Records Management and Privacy Office

Records Management and Privacy Office
Records Management and Privacy Office

Working Remotely (PDF, 395 KB)

Working Remotely:  Access to Information, Protection of Privacy, and Records Management

With the current global pandemic ongoing, many Queen’s employees are for the first time working remotely. Some may find difficulty in completing tasks they used to do with ease in the past, in part due to new and different work environments. The shift to a home environment may involve using non-university resources such as private internet connections, personal telephones, and home computers.

The ability of the Queen’s community to adjust to this new work reality is laudable and shows employees’ adaptability, resourcefulness and commitment. What may not be top of mind is employees’ continued recordkeeping responsibilities, ensuring that records documenting university decisions and actions are created and retained, and that information is properly managed at all times. Good recordkeeping is accomplished by being forward thinking and by using the correct tools in an appropriate manner.

In accordance with the Freedom of Information and Protection of Privacy Act (FIPPA), Queen’s has a continued obligation of transparency and accountability to the Queen’s community and the general public who all have a fundamental right to access the university’s general records—about the university’s pandemic response or any other activity—and their own personal information.

Avoiding a privacy breach

The change in work routines not only introduces challenges in maintaining effectiveness and productivity, but also risks the potential for a privacy breach if physical and digital environments at home are not as secure as the ones provided to employees at their office. Queen’s University employees handle a wide array of personal, health, and other confidential information, and must do their utmost to ensure that their remote work environments offer the same level of protection as their work environments on campus.

If a breach of privacy occurs or is suspected, read and follow the privacy breach protocol and contact the Chief Privacy Officer as soon as possible.

Maintaining privacy and confidentiality

Queen’s University is subject to various regulatory and policy-driven requirements regarding privacy and confidentiality of information, including the Freedom of Information and Protection of Privacy Act (FIPPA), the Personal Health Information Protection Act (PHIPA), the Electronic Information Security Policy Framework, and the Records Management Policy. These requirements must continue to be met by Queen’s employees who are working remotely.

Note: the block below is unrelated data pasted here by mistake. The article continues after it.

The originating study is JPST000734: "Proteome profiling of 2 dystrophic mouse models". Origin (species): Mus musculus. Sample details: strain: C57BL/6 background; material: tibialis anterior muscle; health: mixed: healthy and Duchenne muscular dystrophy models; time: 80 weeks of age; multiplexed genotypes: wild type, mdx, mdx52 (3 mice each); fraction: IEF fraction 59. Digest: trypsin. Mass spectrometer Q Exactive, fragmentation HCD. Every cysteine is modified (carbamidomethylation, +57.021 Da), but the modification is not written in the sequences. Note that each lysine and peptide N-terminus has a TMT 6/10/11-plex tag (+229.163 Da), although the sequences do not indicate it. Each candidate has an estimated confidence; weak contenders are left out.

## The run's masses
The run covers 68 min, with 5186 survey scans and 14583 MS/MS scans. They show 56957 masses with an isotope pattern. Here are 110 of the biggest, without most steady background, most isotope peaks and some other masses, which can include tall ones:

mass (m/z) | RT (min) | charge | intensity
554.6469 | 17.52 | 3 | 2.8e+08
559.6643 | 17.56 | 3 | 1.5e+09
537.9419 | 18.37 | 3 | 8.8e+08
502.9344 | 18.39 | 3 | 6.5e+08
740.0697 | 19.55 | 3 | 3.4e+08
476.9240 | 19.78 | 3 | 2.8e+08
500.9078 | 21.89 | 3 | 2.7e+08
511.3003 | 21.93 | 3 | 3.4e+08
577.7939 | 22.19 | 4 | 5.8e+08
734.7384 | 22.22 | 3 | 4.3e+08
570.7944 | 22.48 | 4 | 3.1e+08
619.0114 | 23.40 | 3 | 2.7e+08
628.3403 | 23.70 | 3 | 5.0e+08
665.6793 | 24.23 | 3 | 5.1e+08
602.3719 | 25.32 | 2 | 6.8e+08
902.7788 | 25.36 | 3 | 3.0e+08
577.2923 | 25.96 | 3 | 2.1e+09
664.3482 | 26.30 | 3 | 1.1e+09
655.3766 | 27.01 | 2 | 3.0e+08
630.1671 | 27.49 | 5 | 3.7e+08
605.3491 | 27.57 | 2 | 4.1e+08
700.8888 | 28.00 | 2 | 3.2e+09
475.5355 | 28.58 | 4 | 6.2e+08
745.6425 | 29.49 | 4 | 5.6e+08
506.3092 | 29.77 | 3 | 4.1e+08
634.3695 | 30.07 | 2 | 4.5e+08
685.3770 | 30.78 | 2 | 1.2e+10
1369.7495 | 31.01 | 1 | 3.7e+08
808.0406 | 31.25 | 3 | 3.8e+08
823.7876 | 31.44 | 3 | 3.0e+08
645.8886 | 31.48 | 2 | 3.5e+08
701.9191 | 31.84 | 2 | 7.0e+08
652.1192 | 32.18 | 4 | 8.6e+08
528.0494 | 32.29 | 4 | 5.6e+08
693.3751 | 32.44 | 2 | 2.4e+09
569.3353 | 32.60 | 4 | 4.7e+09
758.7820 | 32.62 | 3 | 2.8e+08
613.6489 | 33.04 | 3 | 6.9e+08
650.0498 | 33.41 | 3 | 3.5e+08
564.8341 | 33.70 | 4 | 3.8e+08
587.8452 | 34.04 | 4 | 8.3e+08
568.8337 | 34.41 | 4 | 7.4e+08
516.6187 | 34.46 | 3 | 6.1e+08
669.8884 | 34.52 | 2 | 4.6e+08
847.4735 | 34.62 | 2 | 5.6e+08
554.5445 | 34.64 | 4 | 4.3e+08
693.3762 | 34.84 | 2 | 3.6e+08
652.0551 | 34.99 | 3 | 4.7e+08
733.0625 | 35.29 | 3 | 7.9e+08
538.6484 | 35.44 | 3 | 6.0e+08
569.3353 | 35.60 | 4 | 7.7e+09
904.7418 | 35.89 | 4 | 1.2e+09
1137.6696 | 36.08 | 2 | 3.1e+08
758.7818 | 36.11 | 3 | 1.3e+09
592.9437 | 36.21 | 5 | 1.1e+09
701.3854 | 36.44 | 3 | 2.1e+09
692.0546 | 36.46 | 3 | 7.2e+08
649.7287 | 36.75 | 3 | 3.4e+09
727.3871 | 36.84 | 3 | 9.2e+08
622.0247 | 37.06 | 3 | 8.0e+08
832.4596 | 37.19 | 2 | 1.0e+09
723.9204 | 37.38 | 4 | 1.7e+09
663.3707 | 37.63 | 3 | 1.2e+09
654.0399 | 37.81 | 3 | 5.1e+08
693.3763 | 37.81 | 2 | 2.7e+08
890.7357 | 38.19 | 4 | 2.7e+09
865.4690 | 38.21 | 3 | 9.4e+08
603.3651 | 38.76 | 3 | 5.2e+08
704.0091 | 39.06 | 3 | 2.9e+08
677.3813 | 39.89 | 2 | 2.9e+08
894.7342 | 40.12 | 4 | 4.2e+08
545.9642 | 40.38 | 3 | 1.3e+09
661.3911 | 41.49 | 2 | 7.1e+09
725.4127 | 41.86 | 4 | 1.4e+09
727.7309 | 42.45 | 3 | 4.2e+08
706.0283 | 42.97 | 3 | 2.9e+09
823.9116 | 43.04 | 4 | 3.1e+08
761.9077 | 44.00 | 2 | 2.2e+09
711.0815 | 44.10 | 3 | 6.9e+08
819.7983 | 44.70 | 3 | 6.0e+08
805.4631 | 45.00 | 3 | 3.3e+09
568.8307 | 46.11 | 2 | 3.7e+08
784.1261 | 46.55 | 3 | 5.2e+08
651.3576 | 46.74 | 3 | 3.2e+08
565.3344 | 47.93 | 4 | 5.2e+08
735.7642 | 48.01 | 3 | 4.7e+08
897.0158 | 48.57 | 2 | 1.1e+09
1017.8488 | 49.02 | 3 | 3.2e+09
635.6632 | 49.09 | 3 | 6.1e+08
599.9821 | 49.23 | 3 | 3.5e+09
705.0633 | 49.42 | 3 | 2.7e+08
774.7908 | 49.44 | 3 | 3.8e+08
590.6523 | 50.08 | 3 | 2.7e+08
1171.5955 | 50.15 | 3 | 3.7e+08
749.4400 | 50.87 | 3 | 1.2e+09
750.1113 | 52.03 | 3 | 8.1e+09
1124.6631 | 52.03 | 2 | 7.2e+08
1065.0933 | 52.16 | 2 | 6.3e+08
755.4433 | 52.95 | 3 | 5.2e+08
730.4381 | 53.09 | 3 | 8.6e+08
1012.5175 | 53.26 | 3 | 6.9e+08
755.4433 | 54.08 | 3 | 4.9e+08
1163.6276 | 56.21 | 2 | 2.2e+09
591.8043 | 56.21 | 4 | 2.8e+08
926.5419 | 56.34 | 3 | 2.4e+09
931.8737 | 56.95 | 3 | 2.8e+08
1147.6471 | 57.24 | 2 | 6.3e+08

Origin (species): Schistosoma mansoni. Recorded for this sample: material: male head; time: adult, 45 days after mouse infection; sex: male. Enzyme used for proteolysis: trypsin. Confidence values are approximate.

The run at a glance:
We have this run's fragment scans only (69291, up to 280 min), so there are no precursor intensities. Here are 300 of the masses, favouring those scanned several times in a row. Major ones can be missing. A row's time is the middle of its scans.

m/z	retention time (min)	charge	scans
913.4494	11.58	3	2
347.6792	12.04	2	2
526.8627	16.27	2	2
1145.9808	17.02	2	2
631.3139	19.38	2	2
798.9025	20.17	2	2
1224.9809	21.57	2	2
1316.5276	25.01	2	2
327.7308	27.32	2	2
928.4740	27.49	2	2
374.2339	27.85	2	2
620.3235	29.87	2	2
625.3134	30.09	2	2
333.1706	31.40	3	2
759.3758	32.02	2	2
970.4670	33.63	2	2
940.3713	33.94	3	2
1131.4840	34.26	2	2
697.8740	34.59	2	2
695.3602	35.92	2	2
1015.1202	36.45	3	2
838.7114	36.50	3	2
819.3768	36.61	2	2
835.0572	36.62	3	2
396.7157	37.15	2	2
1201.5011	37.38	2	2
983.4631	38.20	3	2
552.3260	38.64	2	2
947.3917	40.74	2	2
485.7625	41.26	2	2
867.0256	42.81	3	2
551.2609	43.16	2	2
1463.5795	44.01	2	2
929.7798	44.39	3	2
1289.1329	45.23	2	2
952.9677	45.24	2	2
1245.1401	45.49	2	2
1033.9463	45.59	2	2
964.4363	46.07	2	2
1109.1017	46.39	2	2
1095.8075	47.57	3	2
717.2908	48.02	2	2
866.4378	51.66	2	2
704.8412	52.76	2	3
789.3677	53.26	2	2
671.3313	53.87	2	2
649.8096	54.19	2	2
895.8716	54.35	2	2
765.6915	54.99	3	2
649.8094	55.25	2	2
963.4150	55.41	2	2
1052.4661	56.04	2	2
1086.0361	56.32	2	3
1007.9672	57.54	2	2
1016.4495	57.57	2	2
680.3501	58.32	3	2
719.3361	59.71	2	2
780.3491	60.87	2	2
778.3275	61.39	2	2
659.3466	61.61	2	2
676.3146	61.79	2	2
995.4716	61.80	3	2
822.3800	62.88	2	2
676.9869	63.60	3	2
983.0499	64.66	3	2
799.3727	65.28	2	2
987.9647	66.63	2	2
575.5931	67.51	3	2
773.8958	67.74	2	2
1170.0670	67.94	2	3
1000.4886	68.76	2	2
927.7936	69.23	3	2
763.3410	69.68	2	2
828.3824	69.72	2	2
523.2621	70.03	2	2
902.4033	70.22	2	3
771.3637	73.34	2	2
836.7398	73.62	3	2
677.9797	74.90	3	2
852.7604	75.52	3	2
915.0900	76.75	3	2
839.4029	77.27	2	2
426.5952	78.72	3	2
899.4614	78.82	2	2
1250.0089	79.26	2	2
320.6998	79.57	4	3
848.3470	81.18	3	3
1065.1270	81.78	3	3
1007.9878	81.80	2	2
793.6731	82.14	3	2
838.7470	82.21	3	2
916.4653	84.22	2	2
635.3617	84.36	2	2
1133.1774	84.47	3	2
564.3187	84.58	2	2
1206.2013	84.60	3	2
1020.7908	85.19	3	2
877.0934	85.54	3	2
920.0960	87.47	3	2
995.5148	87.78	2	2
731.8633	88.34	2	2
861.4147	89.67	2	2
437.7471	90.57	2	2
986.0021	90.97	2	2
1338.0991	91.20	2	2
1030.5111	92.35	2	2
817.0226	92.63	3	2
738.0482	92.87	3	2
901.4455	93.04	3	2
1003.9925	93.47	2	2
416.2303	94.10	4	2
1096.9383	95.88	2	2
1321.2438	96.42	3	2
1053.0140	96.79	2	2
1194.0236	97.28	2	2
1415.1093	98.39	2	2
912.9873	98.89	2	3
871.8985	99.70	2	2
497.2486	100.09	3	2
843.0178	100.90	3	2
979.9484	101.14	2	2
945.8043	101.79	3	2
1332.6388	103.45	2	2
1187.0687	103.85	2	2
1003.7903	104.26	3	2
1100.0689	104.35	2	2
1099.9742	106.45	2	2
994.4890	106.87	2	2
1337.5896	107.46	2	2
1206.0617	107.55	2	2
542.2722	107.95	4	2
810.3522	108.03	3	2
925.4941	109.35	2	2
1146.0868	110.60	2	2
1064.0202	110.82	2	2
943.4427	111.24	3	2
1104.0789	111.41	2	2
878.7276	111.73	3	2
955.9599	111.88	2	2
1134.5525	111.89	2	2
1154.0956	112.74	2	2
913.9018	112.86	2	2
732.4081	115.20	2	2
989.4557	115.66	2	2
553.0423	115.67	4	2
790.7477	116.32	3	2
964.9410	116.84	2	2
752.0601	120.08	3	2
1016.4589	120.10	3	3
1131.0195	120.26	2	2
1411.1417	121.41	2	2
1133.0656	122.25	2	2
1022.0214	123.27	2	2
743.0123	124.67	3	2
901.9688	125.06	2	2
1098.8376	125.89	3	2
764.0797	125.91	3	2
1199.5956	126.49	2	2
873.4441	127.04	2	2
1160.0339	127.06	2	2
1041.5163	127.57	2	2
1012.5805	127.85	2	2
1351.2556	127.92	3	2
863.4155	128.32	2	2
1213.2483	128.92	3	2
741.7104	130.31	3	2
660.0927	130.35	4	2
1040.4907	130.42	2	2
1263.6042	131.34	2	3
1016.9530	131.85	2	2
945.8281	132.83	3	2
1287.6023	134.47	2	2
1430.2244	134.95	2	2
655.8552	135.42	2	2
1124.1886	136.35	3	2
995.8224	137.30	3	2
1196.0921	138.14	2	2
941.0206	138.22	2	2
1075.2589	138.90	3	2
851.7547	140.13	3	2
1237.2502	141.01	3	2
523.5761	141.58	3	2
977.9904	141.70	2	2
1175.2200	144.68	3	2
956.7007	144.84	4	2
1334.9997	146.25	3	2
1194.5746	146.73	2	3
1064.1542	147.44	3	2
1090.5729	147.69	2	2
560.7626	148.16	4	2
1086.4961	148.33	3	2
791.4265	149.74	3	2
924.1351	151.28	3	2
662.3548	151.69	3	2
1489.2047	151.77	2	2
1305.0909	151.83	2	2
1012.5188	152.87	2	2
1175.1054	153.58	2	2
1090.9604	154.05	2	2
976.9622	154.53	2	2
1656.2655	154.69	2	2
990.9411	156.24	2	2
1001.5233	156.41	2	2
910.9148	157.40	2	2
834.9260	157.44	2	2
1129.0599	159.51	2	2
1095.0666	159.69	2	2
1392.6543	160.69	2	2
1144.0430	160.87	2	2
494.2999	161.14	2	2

Remote workers are required take all reasonable steps to secure and maintain the confidentiality of Queen’s University information and records while they are being transported to and from an employee’s off-site workspace, and while the documents are stored at the off-site workspace regardless if the information is in physical or digital format. Records and information must be protected from being damaged, destroyed, stolen, copied or otherwise accessed by unauthorized individuals.

  • When remotely accessing records and information it is essential that employees use the Queen's Campus Virtual Private Network (VPN). Approved Queen’s VPN services are a safe and easy way to ensure a secure, remote internet connection to on-campus resources.
  • If files are accessed remotely it is important for employees to return the documents to their appropriate place of storage. If a file resides on a shared drive, it should be uploaded to that shared drive when an employee has finished working with it for the day.
  • If an employee receives documents or records via email it is essential that they file those documents in their departmental shared drive or departmental cloud repository and not leave the records isolated in their in-box.
  • Any device (such as a laptop, desktop, cellphone) used to perform university business must be encrypted. This includes personal devices such as a personal cellphone or home computer. Encryption protects against a data breach even if the device is lost or stolen. The Queen’s IT Support Centre offers a free encryption service to help faculty and staff encrypt their devices. Ensure that “Find my Device” is enabled or that the “Find My” app is installed so that in the event of a theft, the device can be located, locked, or erased remotely.
  • Queen’s employees working remotely must not allow anyone else, such as a spouse or child, to use devices that contain accessible work-related documents. In addition to being encrypted, devices must be password protected and those passwords are not to be shared with others, including family members. Screens should be set to lock when not in use. Employees should also be conscious of the visibility of their screen to other people in the remote workspace when accessing confidential university records and information.
  • With respect to hardcopy documents, employees must be careful about who can view them during the day, and store them away in a box or file folder when not in use. At the end of the day, lock them away in a cabinet or closet if possible.
  • When destroying transitory records, employees must take measures appropriate to the medium. Digital records may be simply deleted while non-confidential hardcopy records may be recycled. Ensure that confidential hardcopy documents are shredded using a cross-cut shredder. If such a shredder is not available in the remote workplace, return confidential documents to campus for appropriate disposal using university vendors or facilities. Review the Data Classification Standard to ensure documents you are intending to dispose of are destroyed appropriately.